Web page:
Conflict resolution: the lifeline to a thriving team

Conflict is a natural part of any workplace involving people with diverse personalities and backgrounds. However, when conflict occurs, many aspects of the business are affected, so we must understand how to actually manage it.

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Differences in opinions, beliefs, or perspectives can often lead to conflicts in any team environment. While they can create disruptive disagreements, conflicts can actually be good for our growth and innovation if handled properly. Ignoring conflict will only reduce efficiency and morale in the team. So, what are the dos and don’ts?

Resolving conflict: do’s

  • Establish a clear process: Having a clear and easy-to-find process for resolving conflicts is super important, especially in large companies where HR plays a big role. If you’re not using HR, make sure the mediators you choose have the right qualities and support, as assessed by the leadership team.

  • Listen to all sides: Listening is underrated and often overlooked as a crucial part of resolving issues. When you carefully listen, you make space to understand different perspectives before attempting to solve the issue. You don’t want to be making premature decisions that might overlook underlying problems.

  • Monitor and follow up: After you’ve implemented conflict resolution measures, it’s important to monitor their progress. This will help you ensure that they’re still working well over time.

  • Educate on communication and personality types: Help employees understand that everyone communicates differently and, of course, has different personalities. When your team recognises this, they are more likely to have patience and a greater understanding of each other.

  • Facilitate self-resolution: Encourage conflicted parties to discuss their issues and find their path forward, creating their own rules and boundaries.

  • Invest in regular training sessions and workshops on conflict resolution, negotiation skills, and effective communication techniques. These educational initiatives equip employees with the tools needed to prevent and resolve disputes proactively, enhancing overall team cohesion and reducing the need for formal mediation.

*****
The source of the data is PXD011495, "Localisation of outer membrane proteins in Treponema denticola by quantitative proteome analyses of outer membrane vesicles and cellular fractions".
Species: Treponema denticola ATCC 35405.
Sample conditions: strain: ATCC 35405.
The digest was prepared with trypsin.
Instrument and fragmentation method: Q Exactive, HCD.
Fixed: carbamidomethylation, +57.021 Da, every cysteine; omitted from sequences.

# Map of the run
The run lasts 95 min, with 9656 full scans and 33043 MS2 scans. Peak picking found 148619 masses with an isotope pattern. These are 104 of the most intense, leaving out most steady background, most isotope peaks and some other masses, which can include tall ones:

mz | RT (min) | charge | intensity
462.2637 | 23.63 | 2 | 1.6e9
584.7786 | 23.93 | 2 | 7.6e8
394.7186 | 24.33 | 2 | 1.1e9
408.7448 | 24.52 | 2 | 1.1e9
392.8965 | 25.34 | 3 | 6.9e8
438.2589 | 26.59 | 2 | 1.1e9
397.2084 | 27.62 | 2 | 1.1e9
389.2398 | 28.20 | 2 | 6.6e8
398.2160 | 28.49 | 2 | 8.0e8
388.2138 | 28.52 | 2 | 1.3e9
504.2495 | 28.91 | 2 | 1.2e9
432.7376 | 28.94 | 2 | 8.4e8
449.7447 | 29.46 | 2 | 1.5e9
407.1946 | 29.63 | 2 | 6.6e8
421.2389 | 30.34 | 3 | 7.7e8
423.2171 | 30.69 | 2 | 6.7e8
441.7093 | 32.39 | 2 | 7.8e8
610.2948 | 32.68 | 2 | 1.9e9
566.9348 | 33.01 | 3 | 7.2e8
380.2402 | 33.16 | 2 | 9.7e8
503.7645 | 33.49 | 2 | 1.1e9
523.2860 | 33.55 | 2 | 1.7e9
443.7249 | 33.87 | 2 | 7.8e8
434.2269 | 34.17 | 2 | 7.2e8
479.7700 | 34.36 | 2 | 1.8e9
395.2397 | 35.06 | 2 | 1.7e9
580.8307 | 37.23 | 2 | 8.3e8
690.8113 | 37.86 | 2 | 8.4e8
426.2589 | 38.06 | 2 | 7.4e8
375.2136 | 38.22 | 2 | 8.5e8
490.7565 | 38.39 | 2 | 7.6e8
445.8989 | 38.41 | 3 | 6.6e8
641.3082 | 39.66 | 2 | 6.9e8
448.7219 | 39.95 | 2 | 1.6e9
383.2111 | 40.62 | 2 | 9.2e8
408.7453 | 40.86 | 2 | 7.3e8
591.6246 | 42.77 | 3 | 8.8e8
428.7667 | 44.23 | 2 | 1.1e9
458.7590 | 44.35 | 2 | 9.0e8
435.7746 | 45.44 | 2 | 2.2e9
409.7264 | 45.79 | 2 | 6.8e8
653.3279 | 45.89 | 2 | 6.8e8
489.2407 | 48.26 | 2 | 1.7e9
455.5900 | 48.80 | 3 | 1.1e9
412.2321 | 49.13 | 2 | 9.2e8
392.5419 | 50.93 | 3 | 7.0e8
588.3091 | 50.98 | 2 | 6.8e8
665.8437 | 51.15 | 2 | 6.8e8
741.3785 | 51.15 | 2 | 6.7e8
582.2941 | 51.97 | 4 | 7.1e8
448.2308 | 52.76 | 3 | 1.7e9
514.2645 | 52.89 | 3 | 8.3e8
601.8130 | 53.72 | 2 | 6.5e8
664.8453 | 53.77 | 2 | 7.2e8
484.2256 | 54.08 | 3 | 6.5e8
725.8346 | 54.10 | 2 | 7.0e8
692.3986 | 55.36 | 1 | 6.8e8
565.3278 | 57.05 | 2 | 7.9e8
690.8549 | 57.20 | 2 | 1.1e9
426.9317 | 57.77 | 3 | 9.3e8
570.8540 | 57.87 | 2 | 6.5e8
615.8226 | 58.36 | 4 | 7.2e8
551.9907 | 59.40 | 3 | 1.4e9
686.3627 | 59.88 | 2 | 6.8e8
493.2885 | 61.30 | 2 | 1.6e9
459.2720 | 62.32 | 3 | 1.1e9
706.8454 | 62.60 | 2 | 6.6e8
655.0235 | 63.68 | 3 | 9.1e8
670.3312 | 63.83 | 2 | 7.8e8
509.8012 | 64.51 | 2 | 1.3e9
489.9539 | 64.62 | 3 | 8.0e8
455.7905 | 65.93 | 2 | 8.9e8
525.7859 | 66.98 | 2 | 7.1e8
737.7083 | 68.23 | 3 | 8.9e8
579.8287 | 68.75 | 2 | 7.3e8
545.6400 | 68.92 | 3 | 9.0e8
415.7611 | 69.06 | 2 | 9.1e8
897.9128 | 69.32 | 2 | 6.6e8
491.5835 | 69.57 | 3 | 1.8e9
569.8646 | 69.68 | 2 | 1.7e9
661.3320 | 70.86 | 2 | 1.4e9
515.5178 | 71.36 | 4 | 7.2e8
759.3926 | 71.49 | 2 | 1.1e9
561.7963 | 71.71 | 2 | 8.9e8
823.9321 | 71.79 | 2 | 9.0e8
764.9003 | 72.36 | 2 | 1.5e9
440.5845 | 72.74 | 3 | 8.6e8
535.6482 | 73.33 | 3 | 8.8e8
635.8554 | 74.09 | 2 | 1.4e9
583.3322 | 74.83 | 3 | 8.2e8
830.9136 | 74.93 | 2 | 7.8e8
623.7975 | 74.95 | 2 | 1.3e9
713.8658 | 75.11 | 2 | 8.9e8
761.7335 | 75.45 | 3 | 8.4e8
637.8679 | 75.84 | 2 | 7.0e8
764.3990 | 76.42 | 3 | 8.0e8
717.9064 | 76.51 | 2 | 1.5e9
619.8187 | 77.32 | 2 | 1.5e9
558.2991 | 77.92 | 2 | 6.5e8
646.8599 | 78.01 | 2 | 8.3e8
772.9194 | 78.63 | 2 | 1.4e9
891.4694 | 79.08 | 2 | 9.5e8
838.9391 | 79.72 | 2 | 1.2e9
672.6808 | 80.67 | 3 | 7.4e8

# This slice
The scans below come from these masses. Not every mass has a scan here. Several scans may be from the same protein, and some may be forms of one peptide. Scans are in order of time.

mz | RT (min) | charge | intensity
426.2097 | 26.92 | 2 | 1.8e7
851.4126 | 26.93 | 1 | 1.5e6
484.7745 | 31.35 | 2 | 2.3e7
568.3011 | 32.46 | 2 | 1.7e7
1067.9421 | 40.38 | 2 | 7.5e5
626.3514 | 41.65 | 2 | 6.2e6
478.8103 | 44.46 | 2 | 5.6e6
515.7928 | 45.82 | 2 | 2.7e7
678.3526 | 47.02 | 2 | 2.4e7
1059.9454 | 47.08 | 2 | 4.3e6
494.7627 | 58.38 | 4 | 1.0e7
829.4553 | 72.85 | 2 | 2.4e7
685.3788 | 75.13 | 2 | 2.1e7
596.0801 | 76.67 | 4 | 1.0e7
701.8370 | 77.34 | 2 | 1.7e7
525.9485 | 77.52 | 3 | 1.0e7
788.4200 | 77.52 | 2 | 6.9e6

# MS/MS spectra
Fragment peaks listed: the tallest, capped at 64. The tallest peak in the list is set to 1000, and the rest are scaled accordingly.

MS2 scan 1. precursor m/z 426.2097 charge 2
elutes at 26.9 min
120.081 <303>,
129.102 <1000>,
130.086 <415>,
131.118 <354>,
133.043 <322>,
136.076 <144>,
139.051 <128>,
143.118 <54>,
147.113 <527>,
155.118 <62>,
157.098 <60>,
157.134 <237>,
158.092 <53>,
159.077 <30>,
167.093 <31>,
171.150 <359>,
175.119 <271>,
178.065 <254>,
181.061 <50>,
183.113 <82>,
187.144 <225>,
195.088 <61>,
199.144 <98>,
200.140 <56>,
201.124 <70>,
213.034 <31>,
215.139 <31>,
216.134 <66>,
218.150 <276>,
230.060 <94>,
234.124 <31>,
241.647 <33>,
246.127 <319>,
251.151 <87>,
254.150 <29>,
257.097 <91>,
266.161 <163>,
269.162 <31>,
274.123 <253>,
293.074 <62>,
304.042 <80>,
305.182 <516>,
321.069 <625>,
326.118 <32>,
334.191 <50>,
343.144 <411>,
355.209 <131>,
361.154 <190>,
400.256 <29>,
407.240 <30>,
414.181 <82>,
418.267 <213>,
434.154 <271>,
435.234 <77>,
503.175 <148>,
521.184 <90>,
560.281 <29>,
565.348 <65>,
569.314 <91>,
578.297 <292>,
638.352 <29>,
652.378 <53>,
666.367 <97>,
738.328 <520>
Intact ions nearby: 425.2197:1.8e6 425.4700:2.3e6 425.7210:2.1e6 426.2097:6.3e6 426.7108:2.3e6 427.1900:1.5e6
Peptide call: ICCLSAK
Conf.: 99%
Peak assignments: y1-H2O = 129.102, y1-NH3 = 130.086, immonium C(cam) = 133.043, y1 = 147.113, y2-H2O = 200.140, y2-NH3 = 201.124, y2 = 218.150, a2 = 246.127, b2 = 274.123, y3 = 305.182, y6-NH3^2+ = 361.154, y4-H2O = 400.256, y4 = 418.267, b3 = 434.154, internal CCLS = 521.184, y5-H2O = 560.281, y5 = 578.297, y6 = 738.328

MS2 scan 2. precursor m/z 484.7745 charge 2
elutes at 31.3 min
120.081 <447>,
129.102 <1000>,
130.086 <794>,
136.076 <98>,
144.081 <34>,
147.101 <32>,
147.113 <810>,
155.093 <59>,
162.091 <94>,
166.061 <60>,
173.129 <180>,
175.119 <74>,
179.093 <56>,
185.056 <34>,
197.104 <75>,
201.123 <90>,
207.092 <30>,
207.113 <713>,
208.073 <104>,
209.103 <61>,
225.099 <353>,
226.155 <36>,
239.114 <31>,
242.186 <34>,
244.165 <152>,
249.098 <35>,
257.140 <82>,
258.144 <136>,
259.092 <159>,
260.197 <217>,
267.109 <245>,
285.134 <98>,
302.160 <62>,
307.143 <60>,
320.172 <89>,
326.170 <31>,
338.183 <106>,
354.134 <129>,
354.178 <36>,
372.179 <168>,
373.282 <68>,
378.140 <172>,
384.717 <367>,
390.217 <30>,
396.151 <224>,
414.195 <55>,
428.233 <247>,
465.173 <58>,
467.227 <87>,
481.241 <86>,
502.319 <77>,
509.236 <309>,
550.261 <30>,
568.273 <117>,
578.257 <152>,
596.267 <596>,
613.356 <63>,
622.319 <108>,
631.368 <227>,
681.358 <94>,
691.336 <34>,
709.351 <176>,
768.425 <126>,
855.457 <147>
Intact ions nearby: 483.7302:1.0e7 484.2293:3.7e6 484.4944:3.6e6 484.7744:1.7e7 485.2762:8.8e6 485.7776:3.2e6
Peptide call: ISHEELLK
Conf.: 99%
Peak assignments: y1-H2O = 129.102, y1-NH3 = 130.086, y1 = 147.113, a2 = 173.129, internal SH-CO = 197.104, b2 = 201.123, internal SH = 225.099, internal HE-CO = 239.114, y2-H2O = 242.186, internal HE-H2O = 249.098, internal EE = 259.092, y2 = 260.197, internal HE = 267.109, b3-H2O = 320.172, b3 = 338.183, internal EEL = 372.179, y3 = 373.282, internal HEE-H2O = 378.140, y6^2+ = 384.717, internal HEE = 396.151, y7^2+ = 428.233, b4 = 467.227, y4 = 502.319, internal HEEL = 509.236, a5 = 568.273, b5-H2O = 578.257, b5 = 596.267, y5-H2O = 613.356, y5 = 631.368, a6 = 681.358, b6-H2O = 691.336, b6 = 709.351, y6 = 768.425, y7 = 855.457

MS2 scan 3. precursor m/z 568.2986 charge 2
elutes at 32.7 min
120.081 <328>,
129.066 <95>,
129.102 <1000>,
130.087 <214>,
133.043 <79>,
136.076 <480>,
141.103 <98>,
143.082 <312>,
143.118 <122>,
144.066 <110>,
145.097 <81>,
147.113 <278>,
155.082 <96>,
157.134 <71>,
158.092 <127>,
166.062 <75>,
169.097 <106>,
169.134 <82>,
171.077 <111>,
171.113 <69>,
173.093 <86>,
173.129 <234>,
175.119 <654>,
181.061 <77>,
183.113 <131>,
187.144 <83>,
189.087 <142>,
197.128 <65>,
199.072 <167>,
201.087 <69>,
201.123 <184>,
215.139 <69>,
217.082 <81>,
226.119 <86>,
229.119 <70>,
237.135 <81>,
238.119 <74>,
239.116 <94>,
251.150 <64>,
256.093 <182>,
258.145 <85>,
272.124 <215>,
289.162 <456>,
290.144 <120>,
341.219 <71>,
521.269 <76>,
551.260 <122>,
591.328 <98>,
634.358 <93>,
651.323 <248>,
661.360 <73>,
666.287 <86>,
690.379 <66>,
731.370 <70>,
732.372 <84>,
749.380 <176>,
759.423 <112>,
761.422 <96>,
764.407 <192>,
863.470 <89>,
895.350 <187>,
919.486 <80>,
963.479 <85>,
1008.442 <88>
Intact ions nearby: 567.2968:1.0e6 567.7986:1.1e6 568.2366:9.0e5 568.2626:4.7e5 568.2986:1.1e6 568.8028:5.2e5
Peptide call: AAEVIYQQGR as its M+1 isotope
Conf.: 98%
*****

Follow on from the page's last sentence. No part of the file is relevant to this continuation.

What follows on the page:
• Implement structured feedback mechanisms: Regular one-on-one meetings and performance reviews are a great way to keep the conversation going between team members and management. This way, you can address any issues or conflicts before they get worse. If there’s any concern that might be tough to say upfront, anonymous feedback tools can be used to express it safely.

Avoiding common mistakes: don’ts

  • Do not ignore conflict: When issues are left unresolved, they can quickly spiral out of control, causing problems for the people directly involved and the rest of the team.

  • Avoid overreliance on team building: While team building is valuable for fostering better connections and engagement, it should not be seen as a strategy for resolving deeper conflicts.

  • Prevent gossip and drama: Discourage discussions of the conflict outside the involved parties and HR. Encourage the individuals involved to talk it out and come to a resolution, and if necessary, provide them with HR support. When conflicts are discussed freely around the workplace, it can lead to misinformation, rumours, drama and even bullying.

  • Be prepared to make tough decisions: Sometimes, even after your best efforts to resolve conflicts, it might be time to consider separating the parties involved. Although separation is often viewed as a last resort, it could prevent further issues and wider morale issues through teams.  It can also create a safer environment by removing what’s causing tension and enabling the involved parties to work on their issues independently.

The impact of ignored conflict

During an operational review for a company experiencing phenomenal revenue growth but declining margins and morale, while there were many contributors to these effects, we found major issues stemming from unaddressed conflicts. Key conflicts included a project manager not sharing essential information to the debt collection because of personal disagreements, leading to cash flow problems and strained client relationships. Furthermore, a well-intentioned leadership team member tried to handle HR problems without the right skills or authority. Employees could vent, but nothing got resolved. This case shows how important it is for companies to have proper conflict management channels and trained personnel.

Proactive conflict management

Effective conflict resolution requires proactive measures and a commitment from all levels of the organisation. We can foster a more collaborative and positive work environment by addressing conflicts promptly and effectively.

Encourage everyone to engage with your conflict resolution processes and reach out for support when needed. It’s essential for maintaining a safe, healthy, and productive workplace. Remember, resolving conflicts is a skill vital for every employee, not just the HR department.

If you don’t know where to begin, want to talk through something, or have a specific question but are not sure who to address it to, fill in the form, and we’ll get back to you within two working days.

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